Cricket Frogs are small, active amphibians that spend most of their time on the open weedy shorelines next to lakes, ponds, and streams. Full-grown adults are less than 1 ½ inches long. The best recognition features (other than size) are the very large hind legs, the moist warty skin, and (if you can catch one to check this!) a pair of distinct white warts bordering the vent (anus). A Cricket Frog can be mostly green, brown, or gray in color and there is usually a backward-pointing dark triangle between the eyes. These frogs are in the treefrog family (Hylidae) but they spend all of their time on the ground or in shallow water and have very tiny toe pads. They are extraordinarily good leapers for their size, but oddly enough when a Cricket Frog jumps out into the water to get away from you he often turns around and swims right back to the water’s edge!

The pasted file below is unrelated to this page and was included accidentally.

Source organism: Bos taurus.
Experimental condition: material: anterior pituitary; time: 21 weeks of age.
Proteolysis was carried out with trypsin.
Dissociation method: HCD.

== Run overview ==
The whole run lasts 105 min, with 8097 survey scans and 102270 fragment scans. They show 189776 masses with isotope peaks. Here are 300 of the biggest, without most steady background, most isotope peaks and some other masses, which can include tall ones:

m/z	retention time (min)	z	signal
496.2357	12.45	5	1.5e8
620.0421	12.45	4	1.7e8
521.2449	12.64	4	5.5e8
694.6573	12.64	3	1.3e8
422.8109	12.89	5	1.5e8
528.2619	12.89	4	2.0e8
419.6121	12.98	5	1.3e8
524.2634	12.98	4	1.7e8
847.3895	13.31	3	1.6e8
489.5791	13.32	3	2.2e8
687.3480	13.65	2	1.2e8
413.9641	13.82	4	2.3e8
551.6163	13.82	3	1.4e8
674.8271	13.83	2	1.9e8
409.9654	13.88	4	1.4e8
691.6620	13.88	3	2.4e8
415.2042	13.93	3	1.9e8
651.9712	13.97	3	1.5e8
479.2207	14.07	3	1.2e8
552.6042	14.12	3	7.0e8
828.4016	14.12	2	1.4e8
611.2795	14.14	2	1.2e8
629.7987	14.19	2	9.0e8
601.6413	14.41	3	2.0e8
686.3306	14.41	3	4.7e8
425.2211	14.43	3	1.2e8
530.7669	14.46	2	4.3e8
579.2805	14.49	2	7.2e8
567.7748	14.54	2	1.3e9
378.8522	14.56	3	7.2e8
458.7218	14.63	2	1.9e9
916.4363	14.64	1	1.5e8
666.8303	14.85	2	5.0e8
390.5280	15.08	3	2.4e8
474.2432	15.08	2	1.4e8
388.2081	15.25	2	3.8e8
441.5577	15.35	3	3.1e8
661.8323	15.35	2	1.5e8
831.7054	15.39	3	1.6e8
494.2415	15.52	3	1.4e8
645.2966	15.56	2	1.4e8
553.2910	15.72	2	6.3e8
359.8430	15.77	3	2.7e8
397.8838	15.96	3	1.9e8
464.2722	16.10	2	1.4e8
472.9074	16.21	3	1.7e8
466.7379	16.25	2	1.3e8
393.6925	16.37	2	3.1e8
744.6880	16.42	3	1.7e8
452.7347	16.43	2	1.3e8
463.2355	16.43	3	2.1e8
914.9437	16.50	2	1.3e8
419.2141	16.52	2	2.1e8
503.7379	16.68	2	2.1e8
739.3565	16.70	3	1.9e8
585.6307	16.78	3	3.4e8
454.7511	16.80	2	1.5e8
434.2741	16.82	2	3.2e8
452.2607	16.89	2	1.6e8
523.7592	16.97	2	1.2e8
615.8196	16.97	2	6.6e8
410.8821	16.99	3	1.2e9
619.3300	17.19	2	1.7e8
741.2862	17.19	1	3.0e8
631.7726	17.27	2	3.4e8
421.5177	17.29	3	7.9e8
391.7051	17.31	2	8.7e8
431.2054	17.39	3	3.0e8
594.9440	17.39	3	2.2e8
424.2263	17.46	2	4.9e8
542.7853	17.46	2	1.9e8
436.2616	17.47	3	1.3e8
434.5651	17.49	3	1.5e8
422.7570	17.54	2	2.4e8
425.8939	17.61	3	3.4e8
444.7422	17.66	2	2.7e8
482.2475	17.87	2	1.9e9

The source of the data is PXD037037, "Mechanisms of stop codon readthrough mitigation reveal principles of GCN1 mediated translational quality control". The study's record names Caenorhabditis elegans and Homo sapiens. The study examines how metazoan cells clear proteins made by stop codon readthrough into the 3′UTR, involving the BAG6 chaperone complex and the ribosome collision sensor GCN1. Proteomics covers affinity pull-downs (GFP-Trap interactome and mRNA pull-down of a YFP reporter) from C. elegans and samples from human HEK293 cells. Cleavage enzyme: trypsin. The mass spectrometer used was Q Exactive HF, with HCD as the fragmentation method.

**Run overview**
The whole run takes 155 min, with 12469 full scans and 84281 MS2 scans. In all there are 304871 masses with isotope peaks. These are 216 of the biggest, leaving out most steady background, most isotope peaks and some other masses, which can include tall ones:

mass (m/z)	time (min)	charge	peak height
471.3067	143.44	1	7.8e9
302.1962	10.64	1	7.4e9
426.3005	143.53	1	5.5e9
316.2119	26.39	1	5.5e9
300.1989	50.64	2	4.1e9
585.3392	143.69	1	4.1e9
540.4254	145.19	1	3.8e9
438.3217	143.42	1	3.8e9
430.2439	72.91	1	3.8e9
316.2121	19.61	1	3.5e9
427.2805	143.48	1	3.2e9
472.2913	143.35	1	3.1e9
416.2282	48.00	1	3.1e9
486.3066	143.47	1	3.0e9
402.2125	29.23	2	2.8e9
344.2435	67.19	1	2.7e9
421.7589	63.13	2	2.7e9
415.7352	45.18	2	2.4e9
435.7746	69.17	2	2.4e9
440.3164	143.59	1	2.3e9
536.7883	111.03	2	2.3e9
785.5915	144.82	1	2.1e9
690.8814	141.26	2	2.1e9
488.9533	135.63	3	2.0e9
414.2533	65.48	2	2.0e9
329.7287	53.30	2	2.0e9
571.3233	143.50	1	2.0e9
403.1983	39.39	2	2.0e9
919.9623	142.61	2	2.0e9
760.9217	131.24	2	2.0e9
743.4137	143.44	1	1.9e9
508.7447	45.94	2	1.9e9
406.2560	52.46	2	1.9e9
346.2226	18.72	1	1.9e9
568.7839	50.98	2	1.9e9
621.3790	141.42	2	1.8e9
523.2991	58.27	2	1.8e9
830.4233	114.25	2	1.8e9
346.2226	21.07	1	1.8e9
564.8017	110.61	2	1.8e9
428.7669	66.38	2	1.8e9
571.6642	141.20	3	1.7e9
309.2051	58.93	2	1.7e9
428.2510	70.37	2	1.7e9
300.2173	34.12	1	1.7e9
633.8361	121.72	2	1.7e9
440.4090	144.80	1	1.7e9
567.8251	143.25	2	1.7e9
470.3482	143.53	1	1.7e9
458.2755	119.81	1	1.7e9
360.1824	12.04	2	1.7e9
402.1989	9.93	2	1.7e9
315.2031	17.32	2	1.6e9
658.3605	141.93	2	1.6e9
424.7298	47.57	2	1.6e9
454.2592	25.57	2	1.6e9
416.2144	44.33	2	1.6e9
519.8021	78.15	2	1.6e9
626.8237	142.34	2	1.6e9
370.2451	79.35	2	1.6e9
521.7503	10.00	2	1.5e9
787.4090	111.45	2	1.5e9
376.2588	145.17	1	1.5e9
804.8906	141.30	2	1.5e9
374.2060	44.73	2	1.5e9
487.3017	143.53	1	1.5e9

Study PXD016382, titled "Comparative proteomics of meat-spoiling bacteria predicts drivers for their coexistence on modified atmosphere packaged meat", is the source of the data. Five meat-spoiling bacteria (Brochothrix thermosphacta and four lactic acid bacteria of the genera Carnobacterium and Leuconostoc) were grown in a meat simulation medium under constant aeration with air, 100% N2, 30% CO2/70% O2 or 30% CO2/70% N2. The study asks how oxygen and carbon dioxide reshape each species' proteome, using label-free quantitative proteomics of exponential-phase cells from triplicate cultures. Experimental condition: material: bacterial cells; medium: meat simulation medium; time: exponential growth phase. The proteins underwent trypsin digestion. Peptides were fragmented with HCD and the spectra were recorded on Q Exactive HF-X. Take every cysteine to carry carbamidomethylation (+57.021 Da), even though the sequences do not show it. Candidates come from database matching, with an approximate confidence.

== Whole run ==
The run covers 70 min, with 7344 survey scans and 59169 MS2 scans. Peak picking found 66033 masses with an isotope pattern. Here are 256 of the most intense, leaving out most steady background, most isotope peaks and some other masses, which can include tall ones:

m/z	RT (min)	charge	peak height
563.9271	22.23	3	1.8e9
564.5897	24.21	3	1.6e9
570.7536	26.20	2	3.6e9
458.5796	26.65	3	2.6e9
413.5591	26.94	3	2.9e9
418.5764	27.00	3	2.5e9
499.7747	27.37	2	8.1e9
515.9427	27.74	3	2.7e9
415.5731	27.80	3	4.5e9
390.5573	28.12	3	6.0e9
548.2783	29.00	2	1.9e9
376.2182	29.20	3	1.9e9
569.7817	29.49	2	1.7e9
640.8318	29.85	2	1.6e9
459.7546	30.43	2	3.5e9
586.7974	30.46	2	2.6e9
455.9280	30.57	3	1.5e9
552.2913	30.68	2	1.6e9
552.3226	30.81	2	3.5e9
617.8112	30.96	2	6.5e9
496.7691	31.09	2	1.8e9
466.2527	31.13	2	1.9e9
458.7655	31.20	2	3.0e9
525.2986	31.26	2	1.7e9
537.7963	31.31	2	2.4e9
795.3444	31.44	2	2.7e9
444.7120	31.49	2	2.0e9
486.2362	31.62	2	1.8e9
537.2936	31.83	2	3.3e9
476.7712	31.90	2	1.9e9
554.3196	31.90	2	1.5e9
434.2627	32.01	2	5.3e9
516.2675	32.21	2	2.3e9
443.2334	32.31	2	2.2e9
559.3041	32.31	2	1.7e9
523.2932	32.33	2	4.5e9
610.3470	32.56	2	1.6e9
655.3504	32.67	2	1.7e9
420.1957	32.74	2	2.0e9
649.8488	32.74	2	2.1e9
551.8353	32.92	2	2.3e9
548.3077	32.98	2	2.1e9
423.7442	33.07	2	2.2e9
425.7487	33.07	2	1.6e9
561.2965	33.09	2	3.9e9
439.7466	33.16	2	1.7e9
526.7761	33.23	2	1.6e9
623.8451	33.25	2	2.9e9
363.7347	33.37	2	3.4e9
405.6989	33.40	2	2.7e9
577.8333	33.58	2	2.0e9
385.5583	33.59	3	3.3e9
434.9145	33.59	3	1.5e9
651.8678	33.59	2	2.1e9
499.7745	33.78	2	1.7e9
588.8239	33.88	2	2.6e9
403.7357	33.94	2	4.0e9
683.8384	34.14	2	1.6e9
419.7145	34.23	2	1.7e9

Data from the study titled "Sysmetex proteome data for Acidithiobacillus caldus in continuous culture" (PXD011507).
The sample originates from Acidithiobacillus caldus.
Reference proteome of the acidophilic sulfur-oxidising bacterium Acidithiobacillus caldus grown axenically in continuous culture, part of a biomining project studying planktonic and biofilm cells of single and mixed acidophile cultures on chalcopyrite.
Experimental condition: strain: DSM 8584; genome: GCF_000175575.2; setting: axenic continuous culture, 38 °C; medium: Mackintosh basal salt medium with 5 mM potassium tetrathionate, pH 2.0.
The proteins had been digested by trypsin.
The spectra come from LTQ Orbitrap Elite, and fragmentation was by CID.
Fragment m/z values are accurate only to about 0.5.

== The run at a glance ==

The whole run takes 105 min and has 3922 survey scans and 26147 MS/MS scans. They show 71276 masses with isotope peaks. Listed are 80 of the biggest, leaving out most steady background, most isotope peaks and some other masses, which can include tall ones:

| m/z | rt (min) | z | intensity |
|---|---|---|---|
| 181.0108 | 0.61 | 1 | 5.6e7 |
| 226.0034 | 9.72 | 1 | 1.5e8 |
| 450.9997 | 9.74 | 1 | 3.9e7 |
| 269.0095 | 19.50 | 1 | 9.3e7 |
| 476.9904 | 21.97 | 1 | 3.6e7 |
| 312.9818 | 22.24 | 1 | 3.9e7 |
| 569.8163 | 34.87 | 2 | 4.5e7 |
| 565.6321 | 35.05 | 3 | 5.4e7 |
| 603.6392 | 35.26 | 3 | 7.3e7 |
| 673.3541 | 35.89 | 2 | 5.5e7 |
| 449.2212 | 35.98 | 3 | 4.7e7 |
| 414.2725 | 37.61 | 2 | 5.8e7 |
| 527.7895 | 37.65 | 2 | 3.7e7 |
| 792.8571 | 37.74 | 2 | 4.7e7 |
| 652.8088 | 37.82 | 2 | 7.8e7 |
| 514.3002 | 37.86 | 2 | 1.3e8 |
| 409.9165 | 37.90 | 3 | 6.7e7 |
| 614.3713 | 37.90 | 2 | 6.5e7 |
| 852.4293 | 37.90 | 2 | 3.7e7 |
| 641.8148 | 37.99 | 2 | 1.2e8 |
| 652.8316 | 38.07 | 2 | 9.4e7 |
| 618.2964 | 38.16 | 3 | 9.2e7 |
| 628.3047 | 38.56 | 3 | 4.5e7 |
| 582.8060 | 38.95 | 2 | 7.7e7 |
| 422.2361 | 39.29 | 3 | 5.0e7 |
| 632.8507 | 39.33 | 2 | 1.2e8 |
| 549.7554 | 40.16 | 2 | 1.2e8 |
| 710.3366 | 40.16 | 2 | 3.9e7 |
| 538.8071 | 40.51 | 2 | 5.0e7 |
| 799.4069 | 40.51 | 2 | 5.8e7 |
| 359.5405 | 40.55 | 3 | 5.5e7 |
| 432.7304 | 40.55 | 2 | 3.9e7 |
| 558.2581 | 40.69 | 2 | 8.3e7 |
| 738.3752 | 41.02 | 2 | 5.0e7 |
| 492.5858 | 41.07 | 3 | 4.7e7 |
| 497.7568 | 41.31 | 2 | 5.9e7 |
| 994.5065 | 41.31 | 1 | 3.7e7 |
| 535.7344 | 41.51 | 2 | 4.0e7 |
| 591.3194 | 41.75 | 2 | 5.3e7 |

Blanchard’s Cricket Frogs live in the north-central part of the state from the Kentucky River drainage to the Ashland area. The only way to tell a Northern from a Blanchard’s Cricket Frog is by range or DNA analysis.
Cricket Frogs call day and night from late April into August. Each male frog produces a long series of clicks that sound like two small stones or marbles tapped against each other. A call starts slowly with single clicks but soon the clicks come in 2’s and 3’s followed by a much longer run, finally slowing down at the end.